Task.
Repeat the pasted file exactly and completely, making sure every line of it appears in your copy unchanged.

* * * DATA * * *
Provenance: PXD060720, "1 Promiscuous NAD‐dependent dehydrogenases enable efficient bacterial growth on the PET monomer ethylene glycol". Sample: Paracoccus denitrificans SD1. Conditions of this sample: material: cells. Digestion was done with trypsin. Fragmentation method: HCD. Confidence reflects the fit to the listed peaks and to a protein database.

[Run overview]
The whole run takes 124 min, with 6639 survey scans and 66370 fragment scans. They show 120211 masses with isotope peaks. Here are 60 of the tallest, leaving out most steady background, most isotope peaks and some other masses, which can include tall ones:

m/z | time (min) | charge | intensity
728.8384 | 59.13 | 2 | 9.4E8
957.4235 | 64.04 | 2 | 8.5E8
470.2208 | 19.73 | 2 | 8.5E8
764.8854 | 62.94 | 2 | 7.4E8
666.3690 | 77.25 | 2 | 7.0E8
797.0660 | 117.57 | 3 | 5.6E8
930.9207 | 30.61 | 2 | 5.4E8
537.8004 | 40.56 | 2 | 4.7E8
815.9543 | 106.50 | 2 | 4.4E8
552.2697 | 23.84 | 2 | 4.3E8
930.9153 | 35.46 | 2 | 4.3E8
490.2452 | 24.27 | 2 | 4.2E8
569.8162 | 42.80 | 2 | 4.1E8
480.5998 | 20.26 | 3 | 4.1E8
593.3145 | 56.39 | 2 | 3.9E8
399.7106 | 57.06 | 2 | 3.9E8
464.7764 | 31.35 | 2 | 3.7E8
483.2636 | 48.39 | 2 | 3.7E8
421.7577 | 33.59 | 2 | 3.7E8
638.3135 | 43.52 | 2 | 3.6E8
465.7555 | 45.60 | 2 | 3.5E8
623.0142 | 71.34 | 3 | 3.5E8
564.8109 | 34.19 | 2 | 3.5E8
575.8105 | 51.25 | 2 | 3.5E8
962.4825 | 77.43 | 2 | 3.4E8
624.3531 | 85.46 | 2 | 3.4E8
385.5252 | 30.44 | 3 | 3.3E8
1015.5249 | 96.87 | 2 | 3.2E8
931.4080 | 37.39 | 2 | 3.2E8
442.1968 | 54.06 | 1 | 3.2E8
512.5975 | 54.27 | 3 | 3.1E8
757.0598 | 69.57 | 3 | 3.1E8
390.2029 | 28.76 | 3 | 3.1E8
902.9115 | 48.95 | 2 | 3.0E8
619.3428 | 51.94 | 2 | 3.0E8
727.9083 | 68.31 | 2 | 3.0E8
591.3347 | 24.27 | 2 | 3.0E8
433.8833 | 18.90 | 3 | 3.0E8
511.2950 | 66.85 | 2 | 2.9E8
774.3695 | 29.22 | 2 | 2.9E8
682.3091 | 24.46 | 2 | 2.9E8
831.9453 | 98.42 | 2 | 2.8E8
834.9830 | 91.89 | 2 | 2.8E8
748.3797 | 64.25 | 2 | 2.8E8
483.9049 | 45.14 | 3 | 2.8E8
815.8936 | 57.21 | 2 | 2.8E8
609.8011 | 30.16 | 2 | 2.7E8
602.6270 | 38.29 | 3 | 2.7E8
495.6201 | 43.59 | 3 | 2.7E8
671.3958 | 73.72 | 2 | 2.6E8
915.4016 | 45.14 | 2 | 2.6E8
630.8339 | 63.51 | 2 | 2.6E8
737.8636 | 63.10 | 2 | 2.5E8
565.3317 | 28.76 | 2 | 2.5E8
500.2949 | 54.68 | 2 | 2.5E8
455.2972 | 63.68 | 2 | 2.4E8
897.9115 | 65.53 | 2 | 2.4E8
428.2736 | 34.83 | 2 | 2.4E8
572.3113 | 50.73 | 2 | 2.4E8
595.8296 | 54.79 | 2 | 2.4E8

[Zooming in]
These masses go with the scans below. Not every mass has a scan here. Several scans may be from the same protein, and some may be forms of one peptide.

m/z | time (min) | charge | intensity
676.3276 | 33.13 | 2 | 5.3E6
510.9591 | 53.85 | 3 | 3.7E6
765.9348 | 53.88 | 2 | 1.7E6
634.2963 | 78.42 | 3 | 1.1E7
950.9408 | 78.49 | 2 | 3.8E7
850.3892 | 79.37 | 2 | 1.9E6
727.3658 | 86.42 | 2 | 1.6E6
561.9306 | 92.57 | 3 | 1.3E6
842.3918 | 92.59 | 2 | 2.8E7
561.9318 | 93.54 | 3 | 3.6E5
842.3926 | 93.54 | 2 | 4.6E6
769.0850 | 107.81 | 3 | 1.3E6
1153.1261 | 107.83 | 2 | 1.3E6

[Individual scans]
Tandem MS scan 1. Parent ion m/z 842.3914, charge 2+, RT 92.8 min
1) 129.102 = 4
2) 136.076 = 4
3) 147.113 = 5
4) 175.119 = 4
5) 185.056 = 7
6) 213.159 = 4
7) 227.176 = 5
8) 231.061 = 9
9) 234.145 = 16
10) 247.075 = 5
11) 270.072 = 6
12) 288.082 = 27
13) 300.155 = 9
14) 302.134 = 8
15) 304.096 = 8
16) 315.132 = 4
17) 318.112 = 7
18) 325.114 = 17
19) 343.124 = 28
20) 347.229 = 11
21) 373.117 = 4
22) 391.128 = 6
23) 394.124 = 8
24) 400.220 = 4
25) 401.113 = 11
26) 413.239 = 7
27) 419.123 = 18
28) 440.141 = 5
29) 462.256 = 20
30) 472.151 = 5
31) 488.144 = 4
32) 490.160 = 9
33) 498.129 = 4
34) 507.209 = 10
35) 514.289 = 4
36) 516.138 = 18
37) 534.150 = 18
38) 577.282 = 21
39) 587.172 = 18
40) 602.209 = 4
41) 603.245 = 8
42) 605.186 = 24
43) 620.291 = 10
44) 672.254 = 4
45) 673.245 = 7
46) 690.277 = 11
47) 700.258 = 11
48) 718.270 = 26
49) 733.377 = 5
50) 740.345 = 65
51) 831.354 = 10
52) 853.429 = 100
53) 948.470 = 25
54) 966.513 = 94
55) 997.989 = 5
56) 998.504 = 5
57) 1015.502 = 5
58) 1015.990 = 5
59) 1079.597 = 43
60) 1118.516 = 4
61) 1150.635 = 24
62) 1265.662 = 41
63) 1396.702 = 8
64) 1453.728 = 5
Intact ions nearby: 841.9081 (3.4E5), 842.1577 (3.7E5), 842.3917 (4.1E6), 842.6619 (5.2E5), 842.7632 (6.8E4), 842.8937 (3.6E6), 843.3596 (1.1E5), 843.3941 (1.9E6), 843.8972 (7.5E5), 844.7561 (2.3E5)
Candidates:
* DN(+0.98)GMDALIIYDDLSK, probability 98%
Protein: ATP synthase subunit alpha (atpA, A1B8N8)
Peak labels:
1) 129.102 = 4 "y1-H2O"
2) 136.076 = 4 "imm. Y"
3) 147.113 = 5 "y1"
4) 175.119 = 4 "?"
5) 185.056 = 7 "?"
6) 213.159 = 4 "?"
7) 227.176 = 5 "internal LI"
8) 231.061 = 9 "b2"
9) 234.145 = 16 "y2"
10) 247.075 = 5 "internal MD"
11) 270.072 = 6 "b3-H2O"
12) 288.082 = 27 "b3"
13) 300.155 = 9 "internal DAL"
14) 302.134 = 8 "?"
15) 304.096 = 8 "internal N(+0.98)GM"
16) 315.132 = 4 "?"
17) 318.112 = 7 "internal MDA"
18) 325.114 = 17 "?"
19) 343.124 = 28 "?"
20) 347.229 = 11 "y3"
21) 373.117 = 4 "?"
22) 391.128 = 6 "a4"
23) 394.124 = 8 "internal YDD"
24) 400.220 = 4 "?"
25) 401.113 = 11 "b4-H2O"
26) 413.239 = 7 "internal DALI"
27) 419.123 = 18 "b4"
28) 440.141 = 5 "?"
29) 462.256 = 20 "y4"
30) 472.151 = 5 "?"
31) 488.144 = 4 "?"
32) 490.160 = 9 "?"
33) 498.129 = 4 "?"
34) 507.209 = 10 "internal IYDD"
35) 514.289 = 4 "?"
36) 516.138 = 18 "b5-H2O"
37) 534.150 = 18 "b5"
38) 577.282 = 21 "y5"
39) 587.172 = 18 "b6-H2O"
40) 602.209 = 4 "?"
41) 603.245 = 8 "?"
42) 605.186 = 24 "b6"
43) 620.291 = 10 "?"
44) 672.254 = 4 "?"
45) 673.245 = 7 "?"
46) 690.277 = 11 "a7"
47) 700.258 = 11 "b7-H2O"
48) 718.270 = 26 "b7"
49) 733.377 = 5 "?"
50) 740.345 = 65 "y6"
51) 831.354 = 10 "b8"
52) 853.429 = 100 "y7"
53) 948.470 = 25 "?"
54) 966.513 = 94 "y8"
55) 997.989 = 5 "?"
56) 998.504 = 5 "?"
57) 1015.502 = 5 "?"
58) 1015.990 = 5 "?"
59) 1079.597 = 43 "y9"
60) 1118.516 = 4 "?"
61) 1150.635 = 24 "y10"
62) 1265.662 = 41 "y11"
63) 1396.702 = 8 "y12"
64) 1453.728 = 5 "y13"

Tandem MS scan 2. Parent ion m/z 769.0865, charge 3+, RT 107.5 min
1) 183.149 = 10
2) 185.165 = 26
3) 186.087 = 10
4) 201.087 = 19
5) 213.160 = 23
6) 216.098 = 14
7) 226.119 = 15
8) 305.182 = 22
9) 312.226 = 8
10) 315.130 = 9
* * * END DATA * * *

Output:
Provenance: PXD060720, "1 Promiscuous NAD‐dependent dehydrogenases enable efficient bacterial growth on the PET monomer ethylene glycol". Sample: Paracoccus denitrificans SD1. Conditions of this sample: material: cells. Digestion was done with trypsin. Fragmentation method: HCD. Confidence reflects the fit to the listed peaks and to a protein database.

[Run overview]
The whole run takes 124 min, with 6639 survey scans and 66370 fragment scans. They show 120211 masses with isotope peaks. Here are 60 of the tallest, leaving out most steady background, most isotope peaks and some other masses, which can include tall ones:

m/z | time (min) | charge | intensity
728.8384 | 59.13 | 2 | 9.4E8
957.4235 | 64.04 | 2 | 8.5E8
470.2208 | 19.73 | 2 | 8.5E8
764.8854 | 62.94 | 2 | 7.4E8
666.3690 | 77.25 | 2 | 7.0E8
797.0660 | 117.57 | 3 | 5.6E8
930.9207 | 30.61 | 2 | 5.4E8
537.8004 | 40.56 | 2 | 4.7E8
815.9543 | 106.50 | 2 | 4.4E8
552.2697 | 23.84 | 2 | 4.3E8
930.9153 | 35.46 | 2 | 4.3E8
490.2452 | 24.27 | 2 | 4.2E8
569.8162 | 42.80 | 2 | 4.1E8
480.5998 | 20.26 | 3 | 4.1E8
593.3145 | 56.39 | 2 | 3.9E8
399.7106 | 57.06 | 2 | 3.9E8
464.7764 | 31.35 | 2 | 3.7E8
483.2636 | 48.39 | 2 | 3.7E8
421.7577 | 33.59 | 2 | 3.7E8
638.3135 | 43.52 | 2 | 3.6E8
465.7555 | 45.60 | 2 | 3.5E8
623.0142 | 71.34 | 3 | 3.5E8
564.8109 | 34.19 | 2 | 3.5E8
575.8105 | 51.25 | 2 | 3.5E8
962.4825 | 77.43 | 2 | 3.4E8
624.3531 | 85.46 | 2 | 3.4E8
385.5252 | 30.44 | 3 | 3.3E8
1015.5249 | 96.87 | 2 | 3.2E8
931.4080 | 37.39 | 2 | 3.2E8
442.1968 | 54.06 | 1 | 3.2E8
512.5975 | 54.27 | 3 | 3.1E8
757.0598 | 69.57 | 3 | 3.1E8
390.2029 | 28.76 | 3 | 3.1E8
902.9115 | 48.95 | 2 | 3.0E8
619.3428 | 51.94 | 2 | 3.0E8
727.9083 | 68.31 | 2 | 3.0E8
591.3347 | 24.27 | 2 | 3.0E8
433.8833 | 18.90 | 3 | 3.0E8
511.2950 | 66.85 | 2 | 2.9E8
774.3695 | 29.22 | 2 | 2.9E8
682.3091 | 24.46 | 2 | 2.9E8
831.9453 | 98.42 | 2 | 2.8E8
834.9830 | 91.89 | 2 | 2.8E8
748.3797 | 64.25 | 2 | 2.8E8
483.9049 | 45.14 | 3 | 2.8E8
815.8936 | 57.21 | 2 | 2.8E8
609.8011 | 30.16 | 2 | 2.7E8
602.6270 | 38.29 | 3 | 2.7E8
495.6201 | 43.59 | 3 | 2.7E8
671.3958 | 73.72 | 2 | 2.6E8
915.4016 | 45.14 | 2 | 2.6E8
630.8339 | 63.51 | 2 | 2.6E8
737.8636 | 63.10 | 2 | 2.5E8
565.3317 | 28.76 | 2 | 2.5E8
500.2949 | 54.68 | 2 | 2.5E8
455.2972 | 63.68 | 2 | 2.4E8
897.9115 | 65.53 | 2 | 2.4E8
428.2736 | 34.83 | 2 | 2.4E8
572.3113 | 50.73 | 2 | 2.4E8
595.8296 | 54.79 | 2 | 2.4E8

[Zooming in]
These masses go with the scans below. Not every mass has a scan here. Several scans may be from the same protein, and some may be forms of one peptide.

m/z | time (min) | charge | intensity
676.3276 | 33.13 | 2 | 5.3E6
510.9591 | 53.85 | 3 | 3.7E6
765.9348 | 53.88 | 2 | 1.7E6
634.2963 | 78.42 | 3 | 1.1E7
950.9408 | 78.49 | 2 | 3.8E7
850.3892 | 79.37 | 2 | 1.9E6
727.3658 | 86.42 | 2 | 1.6E6
561.9306 | 92.57 | 3 | 1.3E6
842.3918 | 92.59 | 2 | 2.8E7
561.9318 | 93.54 | 3 | 3.6E5
842.3926 | 93.54 | 2 | 4.6E6
769.0850 | 107.81 | 3 | 1.3E6
1153.1261 | 107.83 | 2 | 1.3E6

[Individual scans]
Tandem MS scan 1. Parent ion m/z 842.3914, charge 2+, RT 92.8 min
1) 129.102 = 4
2) 136.076 = 4
3) 147.113 = 5
4) 175.119 = 4
5) 185.056 = 7
6) 213.159 = 4
7) 227.176 = 5
8) 231.061 = 9
9) 234.145 = 16
10) 247.075 = 5
11) 270.072 = 6
12) 288.082 = 27
13) 300.155 = 9
14) 302.134 = 8
15) 304.096 = 8
16) 315.132 = 4
17) 318.112 = 7
18) 325.114 = 17
19) 343.124 = 28
20) 347.229 = 11
21) 373.117 = 4
22) 391.128 = 6
23) 394.124 = 8
24) 400.220 = 4
25) 401.113 = 11
26) 413.239 = 7
27) 419.123 = 18
28) 440.141 = 5
29) 462.256 = 20
30) 472.151 = 5
31) 488.144 = 4
32) 490.160 = 9
33) 498.129 = 4
34) 507.209 = 10
35) 514.289 = 4
36) 516.138 = 18
37) 534.150 = 18
38) 577.282 = 21
39) 587.172 = 18
40) 602.209 = 4
41) 603.245 = 8
42) 605.186 = 24
43) 620.291 = 10
44) 672.254 = 4
45) 673.245 = 7
46) 690.277 = 11
47) 700.258 = 11
48) 718.270 = 26
49) 733.377 = 5
50) 740.345 = 65
51) 831.354 = 10
52) 853.429 = 100
53) 948.470 = 25
54) 966.513 = 94
55) 997.989 = 5
56) 998.504 = 5
57) 1015.502 = 5
58) 1015.990 = 5
59) 1079.597 = 43
60) 1118.516 = 4
61) 1150.635 = 24
62) 1265.662 = 41
63) 1396.702 = 8
64) 1453.728 = 5
Intact ions nearby: 841.9081 (3.4E5), 842.1577 (3.7E5), 842.3917 (4.1E6), 842.6619 (5.2E5), 842.7632 (6.8E4), 842.8937 (3.6E6), 843.3596 (1.1E5), 843.3941 (1.9E6), 843.8972 (7.5E5), 844.7561 (2.3E5)
Candidates:
* DN(+0.98)GMDALIIYDDLSK, probability 98%
Protein: ATP synthase subunit alpha (atpA, A1B8N8)
Peak labels:
1) 129.102 = 4 "y1-H2O"
2) 136.076 = 4 "imm. Y"
3) 147.113 = 5 "y1"
4) 175.119 = 4 "?"
5) 185.056 = 7 "?"
6) 213.159 = 4 "?"
7) 227.176 = 5 "internal LI"
8) 231.061 = 9 "b2"
9) 234.145 = 16 "y2"
10) 247.075 = 5 "internal MD"
11) 270.072 = 6 "b3-H2O"
12) 288.082 = 27 "b3"
13) 300.155 = 9 "internal DAL"
14) 302.134 = 8 "?"
15) 304.096 = 8 "internal N(+0.98)GM"
16) 315.132 = 4 "?"
17) 318.112 = 7 "internal MDA"
18) 325.114 = 17 "?"
19) 343.124 = 28 "?"
20) 347.229 = 11 "y3"
21) 373.117 = 4 "?"
22) 391.128 = 6 "a4"
23) 394.124 = 8 "internal YDD"
24) 400.220 = 4 "?"
25) 401.113 = 11 "b4-H2O"
26) 413.239 = 7 "internal DALI"
27) 419.123 = 18 "b4"
28) 440.141 = 5 "?"
29) 462.256 = 20 "y4"
30) 472.151 = 5 "?"
31) 488.144 = 4 "?"
32) 490.160 = 9 "?"
33) 498.129 = 4 "?"
34) 507.209 = 10 "internal IYDD"
35) 514.289 = 4 "?"
36) 516.138 = 18 "b5-H2O"
37) 534.150 = 18 "b5"
38) 577.282 = 21 "y5"
39) 587.172 = 18 "b6-H2O"
40) 602.209 = 4 "?"
41) 603.245 = 8 "?"
42) 605.186 = 24 "b6"
43) 620.291 = 10 "?"
44) 672.254 = 4 "?"
45) 673.245 = 7 "?"
46) 690.277 = 11 "a7"
47) 700.258 = 11 "b7-H2O"
48) 718.270 = 26 "b7"
49) 733.377 = 5 "?"
50) 740.345 = 65 "y6"
51) 831.354 = 10 "b8"
52) 853.429 = 100 "y7"
53) 948.470 = 25 "?"
54) 966.513 = 94 "y8"
55) 997.989 = 5 "?"
56) 998.504 = 5 "?"
57) 1015.502 = 5 "?"
58) 1015.990 = 5 "?"
59) 1079.597 = 43 "y9"
60) 1118.516 = 4 "?"
61) 1150.635 = 24 "y10"
62) 1265.662 = 41 "y11"
63) 1396.702 = 8 "y12"
64) 1453.728 = 5 "y13"

Tandem MS scan 2. Parent ion m/z 769.0865, charge 3+, RT 107.5 min
1) 183.149 = 10
2) 185.165 = 26
3) 186.087 = 10
4) 201.087 = 19
5) 213.160 = 23
6) 216.098 = 14
7) 226.119 = 15
8) 305.182 = 22
9) 312.226 = 8
10) 315.130 = 9